Lora Roberts, CHC (Cand) has a classical homeopathic practice in Monona. She received her 4-year homeopathic education from the Northwestern Academy of Homeopathy in Minneapolis and is continuing her education with a renowned master clinician from India. She can be reached by phone at 608.222.0321 or visit her web site at www.360homeopathy.com.

Everything in the universe contains energy, yet energy is something many of us don’t understand. Every month Tina Bensman, a practicing clairvoyant and energy healer, is here to answer any questions you have about your energy system. Topics may include energy anatomy, dream analysis, chakra balancing, manifestation, life patterns, etc. The ideas written here do not replace medical attention. Always listen to your body, mind and intuition when receiving advice of any kind.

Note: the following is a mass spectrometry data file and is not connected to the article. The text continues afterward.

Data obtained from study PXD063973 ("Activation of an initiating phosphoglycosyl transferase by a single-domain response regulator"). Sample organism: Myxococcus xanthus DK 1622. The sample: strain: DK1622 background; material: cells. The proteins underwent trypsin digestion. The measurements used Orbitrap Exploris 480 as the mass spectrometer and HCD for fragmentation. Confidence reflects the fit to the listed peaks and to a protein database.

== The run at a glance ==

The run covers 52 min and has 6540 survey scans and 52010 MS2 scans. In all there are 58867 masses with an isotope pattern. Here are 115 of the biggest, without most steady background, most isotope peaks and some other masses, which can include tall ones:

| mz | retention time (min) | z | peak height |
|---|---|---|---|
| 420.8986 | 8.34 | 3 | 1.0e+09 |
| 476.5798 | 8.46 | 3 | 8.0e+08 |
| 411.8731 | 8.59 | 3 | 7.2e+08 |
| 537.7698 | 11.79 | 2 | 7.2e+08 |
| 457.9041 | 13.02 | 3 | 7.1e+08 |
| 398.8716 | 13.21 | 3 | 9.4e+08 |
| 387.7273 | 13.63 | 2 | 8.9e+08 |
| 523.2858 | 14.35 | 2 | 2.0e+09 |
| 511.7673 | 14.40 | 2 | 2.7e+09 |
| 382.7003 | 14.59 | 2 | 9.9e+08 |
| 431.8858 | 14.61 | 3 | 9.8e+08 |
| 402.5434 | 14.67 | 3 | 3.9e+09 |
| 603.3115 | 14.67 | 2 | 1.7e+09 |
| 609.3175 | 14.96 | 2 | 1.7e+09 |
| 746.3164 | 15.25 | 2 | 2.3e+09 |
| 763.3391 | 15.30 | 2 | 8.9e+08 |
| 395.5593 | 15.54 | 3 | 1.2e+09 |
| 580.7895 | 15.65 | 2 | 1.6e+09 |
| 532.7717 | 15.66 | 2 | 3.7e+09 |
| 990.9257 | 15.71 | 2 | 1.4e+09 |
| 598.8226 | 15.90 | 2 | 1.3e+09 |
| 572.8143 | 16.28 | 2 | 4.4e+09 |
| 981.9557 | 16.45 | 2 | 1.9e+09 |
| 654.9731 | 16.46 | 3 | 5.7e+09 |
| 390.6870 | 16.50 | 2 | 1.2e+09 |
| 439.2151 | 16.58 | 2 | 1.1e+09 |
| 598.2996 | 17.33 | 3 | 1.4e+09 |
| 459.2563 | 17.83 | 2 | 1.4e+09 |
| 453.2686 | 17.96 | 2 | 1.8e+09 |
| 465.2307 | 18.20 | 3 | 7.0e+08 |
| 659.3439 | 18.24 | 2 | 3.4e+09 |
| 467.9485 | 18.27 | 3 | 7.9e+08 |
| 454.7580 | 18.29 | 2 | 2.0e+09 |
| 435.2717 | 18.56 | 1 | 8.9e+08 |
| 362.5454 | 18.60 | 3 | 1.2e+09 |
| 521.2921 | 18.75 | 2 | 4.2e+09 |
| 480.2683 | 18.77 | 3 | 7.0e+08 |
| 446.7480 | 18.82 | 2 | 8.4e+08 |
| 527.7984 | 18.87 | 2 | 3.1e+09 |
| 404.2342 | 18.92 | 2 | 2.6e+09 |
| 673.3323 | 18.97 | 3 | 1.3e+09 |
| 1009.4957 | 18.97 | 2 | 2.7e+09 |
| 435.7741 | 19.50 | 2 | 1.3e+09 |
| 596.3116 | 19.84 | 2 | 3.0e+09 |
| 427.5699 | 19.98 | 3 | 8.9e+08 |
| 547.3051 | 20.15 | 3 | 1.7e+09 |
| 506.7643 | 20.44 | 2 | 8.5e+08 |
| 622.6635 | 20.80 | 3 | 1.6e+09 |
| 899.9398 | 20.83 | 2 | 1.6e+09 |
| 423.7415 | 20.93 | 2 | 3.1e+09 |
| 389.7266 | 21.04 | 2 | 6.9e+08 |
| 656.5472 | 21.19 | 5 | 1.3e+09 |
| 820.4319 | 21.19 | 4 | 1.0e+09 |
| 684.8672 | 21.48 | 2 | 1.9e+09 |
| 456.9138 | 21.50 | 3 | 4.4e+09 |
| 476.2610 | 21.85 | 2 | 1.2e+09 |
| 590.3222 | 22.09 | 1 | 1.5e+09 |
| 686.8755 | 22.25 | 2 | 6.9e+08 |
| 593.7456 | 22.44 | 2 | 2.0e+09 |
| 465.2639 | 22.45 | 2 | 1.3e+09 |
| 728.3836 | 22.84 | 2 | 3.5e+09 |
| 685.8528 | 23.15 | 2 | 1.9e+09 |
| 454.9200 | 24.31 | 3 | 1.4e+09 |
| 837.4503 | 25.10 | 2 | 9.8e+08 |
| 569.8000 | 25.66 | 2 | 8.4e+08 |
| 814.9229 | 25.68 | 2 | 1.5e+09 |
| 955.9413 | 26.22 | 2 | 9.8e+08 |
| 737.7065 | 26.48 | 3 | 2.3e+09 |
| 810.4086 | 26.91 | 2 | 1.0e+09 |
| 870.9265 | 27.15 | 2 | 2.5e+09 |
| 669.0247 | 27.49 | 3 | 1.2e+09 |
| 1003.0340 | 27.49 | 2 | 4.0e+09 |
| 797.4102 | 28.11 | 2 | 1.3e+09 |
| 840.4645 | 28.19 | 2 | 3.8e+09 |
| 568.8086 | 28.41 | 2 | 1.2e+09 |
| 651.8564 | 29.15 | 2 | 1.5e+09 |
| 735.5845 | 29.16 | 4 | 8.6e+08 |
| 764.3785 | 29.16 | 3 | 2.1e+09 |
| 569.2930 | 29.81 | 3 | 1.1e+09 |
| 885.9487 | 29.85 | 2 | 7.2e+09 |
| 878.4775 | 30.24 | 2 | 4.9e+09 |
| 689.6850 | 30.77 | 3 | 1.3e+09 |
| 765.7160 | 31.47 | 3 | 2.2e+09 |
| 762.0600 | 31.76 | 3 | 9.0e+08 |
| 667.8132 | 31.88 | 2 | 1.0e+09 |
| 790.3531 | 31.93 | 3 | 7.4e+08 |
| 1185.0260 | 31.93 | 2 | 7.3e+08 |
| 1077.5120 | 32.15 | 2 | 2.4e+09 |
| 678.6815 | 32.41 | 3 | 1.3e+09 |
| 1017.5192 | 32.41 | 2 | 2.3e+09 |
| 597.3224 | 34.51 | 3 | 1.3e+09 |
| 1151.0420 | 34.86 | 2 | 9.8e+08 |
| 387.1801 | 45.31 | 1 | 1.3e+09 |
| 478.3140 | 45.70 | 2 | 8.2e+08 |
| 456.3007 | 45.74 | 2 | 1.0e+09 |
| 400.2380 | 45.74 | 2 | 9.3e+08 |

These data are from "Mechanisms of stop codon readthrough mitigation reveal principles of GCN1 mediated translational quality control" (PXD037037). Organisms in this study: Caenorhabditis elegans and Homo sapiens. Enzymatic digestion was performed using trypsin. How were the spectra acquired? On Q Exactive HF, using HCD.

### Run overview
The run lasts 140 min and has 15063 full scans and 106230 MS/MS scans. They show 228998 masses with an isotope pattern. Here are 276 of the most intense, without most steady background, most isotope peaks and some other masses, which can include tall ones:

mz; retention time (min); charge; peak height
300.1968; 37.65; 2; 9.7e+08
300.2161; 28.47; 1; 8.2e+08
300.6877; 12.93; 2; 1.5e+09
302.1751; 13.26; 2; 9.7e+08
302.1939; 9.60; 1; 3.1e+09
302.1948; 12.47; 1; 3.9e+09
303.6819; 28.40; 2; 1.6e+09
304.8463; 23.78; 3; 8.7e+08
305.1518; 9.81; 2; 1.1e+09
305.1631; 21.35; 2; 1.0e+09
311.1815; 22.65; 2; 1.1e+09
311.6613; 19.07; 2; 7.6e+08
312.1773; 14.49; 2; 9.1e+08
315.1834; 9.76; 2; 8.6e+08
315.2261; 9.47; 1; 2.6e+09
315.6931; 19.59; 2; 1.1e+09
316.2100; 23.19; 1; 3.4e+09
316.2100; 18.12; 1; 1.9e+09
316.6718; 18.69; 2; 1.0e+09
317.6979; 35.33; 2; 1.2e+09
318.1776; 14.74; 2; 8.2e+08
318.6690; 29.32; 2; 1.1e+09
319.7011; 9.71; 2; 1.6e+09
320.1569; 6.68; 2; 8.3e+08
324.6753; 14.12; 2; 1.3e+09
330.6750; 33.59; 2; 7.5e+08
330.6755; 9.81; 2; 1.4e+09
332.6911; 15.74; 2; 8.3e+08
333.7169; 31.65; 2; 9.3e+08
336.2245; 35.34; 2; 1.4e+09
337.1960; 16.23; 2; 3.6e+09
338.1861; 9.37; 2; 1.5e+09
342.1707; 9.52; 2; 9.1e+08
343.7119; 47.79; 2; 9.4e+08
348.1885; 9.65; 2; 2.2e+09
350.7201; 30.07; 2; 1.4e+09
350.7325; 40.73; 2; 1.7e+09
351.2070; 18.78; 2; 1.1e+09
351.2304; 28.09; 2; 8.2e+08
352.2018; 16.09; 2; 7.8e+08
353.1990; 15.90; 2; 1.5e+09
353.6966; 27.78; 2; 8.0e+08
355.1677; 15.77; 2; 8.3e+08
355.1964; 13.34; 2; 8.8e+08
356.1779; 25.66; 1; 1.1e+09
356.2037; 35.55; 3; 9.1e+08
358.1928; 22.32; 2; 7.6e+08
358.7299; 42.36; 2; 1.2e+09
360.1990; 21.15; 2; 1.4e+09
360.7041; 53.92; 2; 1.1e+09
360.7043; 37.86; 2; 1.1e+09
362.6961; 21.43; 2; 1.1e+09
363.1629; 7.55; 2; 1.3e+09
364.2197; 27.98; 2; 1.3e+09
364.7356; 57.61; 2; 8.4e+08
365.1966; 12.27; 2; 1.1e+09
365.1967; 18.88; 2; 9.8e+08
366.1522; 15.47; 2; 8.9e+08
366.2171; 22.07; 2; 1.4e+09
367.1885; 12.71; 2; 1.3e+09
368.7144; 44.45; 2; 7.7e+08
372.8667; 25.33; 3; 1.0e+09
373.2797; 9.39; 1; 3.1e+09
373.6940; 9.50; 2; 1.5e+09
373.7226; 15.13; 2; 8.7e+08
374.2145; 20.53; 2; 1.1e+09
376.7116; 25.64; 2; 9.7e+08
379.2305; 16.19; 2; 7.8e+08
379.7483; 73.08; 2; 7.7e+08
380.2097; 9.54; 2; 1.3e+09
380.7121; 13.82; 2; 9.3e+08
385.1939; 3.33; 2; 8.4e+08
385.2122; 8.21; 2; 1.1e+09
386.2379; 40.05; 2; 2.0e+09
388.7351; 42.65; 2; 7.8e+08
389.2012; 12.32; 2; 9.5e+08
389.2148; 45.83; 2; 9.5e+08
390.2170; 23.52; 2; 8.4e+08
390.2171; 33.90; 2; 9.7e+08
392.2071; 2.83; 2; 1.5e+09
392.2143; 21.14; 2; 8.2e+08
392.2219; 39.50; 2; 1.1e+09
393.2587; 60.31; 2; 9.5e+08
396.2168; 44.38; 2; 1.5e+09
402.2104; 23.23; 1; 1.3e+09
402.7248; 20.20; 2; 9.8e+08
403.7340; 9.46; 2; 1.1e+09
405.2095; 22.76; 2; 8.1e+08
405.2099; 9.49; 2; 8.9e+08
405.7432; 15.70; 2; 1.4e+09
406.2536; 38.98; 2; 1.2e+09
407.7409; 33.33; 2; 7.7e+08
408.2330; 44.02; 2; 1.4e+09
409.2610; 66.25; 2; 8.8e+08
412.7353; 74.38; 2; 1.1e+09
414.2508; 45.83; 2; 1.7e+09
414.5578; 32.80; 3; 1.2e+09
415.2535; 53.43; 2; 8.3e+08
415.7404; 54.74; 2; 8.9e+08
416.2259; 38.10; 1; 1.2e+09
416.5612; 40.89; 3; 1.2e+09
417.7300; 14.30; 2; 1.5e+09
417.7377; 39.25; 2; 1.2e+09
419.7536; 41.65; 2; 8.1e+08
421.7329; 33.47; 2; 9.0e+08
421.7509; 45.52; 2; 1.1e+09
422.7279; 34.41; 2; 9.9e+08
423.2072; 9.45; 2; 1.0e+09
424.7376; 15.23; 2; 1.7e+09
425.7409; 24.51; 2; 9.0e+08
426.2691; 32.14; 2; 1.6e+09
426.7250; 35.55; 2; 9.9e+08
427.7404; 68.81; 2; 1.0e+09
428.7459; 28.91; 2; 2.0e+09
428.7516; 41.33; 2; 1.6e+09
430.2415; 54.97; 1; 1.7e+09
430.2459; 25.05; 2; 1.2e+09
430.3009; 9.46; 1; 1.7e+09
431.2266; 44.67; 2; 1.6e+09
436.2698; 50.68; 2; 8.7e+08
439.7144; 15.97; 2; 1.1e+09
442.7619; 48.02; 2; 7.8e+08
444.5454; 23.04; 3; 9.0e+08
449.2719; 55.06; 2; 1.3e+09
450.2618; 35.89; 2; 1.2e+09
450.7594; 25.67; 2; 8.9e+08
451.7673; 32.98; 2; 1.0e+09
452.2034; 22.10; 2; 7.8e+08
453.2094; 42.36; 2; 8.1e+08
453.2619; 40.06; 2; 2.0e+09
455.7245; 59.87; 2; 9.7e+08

Dear Tina,

How do crystals heal illness or distress? I’ve always been drawn to crystals and rocks, but healing with them seems a little out there. What’s the deal?

— Rocking the Skepticism

Dear Rocking the Skepticism,

I hear you! It does seem out there that a "rock" can heal a headache, depression or even cancer, but the way healing with crystals works is actually simple physics. Everything in the universe contains energy and all energy vibrates. The size, frequency and timing of oscillations can be measured in everything that exists: your hand, a plastic bottle, a tumor and even a feeling vibrate. The reason that the vibration of a crystal can heal is due to the phenomenon called entrainment.